You should contact the police either by phone or in person.  If the crime is under way, you should use the emergency number, otherwise use the non-emergency number to file your complaint.  If you decide not to report the crime immediately, you can do so later – contact your local Victim Support organization for assistance.

You will need to give details of the assault, such as:

  • Date, time, place of the attack
  • Who carried out the attack
  • What was your response
  • What happened during the attack
  • Were you injured, if so did you go to the hospital or see a doctor
  • Was property stolen from you
  • Were there any witnesses, who were they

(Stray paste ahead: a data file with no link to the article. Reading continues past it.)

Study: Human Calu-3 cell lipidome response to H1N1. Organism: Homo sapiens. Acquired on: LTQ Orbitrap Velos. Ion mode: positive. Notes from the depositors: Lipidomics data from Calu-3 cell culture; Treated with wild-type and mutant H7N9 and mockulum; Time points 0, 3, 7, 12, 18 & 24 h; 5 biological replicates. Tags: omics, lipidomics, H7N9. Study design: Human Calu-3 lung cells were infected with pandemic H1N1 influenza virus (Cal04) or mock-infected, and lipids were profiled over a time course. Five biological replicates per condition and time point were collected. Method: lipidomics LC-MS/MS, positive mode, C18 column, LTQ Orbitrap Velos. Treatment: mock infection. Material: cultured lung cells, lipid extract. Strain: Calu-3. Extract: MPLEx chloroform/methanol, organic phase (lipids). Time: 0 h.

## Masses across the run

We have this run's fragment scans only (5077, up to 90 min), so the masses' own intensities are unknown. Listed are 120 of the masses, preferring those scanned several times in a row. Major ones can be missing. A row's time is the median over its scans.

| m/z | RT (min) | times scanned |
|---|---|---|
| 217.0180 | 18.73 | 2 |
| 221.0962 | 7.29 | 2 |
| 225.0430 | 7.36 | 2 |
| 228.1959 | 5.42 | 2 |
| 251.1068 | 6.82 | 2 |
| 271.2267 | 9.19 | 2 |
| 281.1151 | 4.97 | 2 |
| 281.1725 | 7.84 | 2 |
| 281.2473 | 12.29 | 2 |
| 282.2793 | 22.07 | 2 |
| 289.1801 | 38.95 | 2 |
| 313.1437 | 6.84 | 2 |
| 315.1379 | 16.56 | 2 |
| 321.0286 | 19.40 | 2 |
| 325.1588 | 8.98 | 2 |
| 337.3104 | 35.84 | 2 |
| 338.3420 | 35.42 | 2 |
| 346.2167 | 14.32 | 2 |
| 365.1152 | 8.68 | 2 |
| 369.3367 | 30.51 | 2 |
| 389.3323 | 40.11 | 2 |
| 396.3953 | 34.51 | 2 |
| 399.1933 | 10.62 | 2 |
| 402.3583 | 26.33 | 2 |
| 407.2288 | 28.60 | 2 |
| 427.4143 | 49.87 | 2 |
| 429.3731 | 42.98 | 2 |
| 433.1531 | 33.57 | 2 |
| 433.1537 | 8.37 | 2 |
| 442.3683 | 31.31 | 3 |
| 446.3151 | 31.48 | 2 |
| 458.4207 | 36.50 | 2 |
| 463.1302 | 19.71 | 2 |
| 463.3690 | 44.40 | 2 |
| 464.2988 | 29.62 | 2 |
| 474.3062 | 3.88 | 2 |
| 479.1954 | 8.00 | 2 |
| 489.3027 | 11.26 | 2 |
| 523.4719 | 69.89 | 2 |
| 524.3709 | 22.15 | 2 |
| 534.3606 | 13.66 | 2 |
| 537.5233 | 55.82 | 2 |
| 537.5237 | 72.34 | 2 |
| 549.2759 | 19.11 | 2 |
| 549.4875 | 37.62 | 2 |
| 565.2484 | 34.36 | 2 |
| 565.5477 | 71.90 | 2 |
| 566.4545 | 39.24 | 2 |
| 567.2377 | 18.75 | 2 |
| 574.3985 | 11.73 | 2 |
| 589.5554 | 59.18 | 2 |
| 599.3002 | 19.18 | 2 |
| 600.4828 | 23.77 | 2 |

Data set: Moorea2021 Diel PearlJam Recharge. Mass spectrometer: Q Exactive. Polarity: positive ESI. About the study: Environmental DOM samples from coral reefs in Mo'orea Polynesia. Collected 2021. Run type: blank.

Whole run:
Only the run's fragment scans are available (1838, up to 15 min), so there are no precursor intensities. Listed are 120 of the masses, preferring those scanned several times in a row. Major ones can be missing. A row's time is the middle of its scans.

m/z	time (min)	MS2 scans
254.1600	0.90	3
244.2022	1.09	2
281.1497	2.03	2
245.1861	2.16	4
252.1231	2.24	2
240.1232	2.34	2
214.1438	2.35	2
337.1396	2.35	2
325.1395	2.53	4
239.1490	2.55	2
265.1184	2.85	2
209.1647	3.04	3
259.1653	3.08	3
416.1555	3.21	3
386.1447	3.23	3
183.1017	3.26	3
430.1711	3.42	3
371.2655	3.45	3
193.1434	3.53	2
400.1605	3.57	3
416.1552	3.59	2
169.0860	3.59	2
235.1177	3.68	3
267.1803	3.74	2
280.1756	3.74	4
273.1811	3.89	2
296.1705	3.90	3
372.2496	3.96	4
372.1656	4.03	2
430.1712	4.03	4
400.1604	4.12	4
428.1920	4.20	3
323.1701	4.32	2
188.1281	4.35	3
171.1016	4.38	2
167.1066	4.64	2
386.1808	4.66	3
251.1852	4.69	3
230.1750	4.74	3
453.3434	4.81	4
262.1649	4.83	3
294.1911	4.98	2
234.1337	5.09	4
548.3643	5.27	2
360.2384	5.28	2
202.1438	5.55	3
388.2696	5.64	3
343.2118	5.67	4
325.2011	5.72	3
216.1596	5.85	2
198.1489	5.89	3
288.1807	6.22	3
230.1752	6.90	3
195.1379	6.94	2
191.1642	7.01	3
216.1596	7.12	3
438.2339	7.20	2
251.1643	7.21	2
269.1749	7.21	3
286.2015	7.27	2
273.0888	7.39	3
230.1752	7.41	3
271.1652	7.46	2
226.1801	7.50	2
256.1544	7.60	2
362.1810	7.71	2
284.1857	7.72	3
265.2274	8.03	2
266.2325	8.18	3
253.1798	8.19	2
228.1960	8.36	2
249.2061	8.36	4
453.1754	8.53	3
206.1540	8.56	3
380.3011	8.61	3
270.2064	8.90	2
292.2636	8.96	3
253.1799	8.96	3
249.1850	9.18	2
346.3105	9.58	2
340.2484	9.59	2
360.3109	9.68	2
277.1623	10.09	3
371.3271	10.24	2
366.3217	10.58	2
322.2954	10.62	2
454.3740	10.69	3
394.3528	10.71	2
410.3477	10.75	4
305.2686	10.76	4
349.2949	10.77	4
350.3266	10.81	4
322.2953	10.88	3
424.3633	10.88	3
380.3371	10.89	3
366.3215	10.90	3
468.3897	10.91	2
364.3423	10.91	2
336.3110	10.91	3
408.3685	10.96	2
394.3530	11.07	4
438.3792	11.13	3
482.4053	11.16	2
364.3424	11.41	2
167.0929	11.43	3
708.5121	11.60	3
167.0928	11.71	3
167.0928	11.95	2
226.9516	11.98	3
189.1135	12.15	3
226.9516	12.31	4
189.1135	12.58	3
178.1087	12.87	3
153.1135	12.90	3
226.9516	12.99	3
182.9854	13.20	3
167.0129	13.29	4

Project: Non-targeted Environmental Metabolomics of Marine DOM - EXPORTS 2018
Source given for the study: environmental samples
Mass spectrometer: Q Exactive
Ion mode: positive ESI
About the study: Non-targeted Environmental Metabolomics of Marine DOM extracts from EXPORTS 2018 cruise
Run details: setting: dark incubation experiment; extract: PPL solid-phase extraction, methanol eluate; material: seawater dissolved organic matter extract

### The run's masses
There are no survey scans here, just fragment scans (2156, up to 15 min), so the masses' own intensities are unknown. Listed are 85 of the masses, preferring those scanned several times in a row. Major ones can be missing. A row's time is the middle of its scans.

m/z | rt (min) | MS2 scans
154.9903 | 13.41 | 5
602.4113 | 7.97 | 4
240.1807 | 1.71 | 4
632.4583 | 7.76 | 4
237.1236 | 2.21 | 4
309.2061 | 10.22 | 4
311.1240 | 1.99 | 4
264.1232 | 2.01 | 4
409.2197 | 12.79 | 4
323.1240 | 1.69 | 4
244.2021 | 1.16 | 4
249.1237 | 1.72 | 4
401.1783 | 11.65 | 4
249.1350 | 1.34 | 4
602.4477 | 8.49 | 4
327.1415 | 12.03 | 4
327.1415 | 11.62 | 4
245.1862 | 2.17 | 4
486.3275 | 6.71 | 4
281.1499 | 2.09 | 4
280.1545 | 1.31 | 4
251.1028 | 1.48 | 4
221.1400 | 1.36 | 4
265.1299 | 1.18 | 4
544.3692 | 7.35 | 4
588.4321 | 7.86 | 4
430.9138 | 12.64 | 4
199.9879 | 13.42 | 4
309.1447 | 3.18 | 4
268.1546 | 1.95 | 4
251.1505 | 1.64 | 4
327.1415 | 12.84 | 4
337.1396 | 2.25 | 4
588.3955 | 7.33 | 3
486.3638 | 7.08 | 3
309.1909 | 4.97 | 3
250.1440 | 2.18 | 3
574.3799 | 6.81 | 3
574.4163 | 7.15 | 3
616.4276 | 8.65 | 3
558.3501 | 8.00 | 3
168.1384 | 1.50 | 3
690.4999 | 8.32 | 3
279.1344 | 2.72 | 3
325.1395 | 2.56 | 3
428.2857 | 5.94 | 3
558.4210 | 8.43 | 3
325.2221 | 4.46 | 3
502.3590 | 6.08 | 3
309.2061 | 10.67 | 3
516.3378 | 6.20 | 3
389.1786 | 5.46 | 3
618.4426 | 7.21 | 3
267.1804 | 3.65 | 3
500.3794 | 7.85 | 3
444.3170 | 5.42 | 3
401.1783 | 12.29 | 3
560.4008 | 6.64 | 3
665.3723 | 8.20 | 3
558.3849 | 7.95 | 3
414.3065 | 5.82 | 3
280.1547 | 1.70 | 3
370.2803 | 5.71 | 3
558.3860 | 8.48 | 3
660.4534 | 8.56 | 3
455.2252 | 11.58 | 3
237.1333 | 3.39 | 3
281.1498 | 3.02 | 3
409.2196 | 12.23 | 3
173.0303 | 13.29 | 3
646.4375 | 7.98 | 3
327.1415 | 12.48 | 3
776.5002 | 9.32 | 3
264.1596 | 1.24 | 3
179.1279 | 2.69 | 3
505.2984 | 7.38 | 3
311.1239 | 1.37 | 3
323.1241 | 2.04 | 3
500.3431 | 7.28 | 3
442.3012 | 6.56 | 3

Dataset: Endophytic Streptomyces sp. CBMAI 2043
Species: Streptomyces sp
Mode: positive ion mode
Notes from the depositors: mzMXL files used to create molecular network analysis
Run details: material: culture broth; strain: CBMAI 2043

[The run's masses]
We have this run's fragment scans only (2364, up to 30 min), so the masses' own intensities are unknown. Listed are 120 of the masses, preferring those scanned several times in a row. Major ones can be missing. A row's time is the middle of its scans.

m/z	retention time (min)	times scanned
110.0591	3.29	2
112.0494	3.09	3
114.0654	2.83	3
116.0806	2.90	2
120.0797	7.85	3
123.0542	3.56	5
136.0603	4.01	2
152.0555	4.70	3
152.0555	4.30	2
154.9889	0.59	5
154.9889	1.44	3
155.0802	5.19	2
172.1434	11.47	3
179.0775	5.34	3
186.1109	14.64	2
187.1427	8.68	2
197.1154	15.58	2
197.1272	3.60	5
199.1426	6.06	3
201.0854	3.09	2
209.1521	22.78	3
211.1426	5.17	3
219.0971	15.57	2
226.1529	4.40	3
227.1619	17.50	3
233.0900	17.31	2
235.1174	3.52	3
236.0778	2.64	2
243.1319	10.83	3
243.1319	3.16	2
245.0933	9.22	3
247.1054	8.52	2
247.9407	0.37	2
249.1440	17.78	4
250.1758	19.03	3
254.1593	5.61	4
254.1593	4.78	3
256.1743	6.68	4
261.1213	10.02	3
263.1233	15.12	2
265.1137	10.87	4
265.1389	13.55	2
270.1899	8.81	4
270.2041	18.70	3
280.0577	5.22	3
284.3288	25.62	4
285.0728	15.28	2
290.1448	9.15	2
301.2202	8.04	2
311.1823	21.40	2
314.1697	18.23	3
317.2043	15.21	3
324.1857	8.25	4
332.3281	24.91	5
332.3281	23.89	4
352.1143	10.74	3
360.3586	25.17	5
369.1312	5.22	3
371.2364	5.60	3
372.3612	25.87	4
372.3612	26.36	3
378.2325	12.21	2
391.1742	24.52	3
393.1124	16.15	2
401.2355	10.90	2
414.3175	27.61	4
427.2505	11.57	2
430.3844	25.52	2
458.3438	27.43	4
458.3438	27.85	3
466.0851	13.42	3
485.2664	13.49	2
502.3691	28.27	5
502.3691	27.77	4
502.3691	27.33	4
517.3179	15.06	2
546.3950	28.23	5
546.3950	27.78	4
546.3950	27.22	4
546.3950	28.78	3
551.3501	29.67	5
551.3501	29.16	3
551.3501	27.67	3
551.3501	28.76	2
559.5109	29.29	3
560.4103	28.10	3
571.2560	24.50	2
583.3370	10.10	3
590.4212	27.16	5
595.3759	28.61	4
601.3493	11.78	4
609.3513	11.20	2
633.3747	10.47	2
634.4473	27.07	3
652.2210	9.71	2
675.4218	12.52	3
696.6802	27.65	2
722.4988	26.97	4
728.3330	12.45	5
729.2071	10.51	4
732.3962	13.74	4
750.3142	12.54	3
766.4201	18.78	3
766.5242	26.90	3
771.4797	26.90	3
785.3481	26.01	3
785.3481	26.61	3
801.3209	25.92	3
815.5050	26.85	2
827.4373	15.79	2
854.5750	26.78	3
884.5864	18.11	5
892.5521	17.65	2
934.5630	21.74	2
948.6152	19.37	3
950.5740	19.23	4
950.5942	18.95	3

You will be given a crime report number and a police investigator will be allocated your complaint.  The officer will handle the progress of your file up to and including the trial stage, assuming your attacker is apprehended and brought to justice.  You will be expected to provide statements detailing the assault and its effect on you, these will be used at any trial that takes place.  You will be informed of your rights as a victim and you will be told what to expect if your case is brought before a jury.  Importantly, you have the right to legal assistance in all EU member states and the right to an interpreter if the trial takes place outside your own country.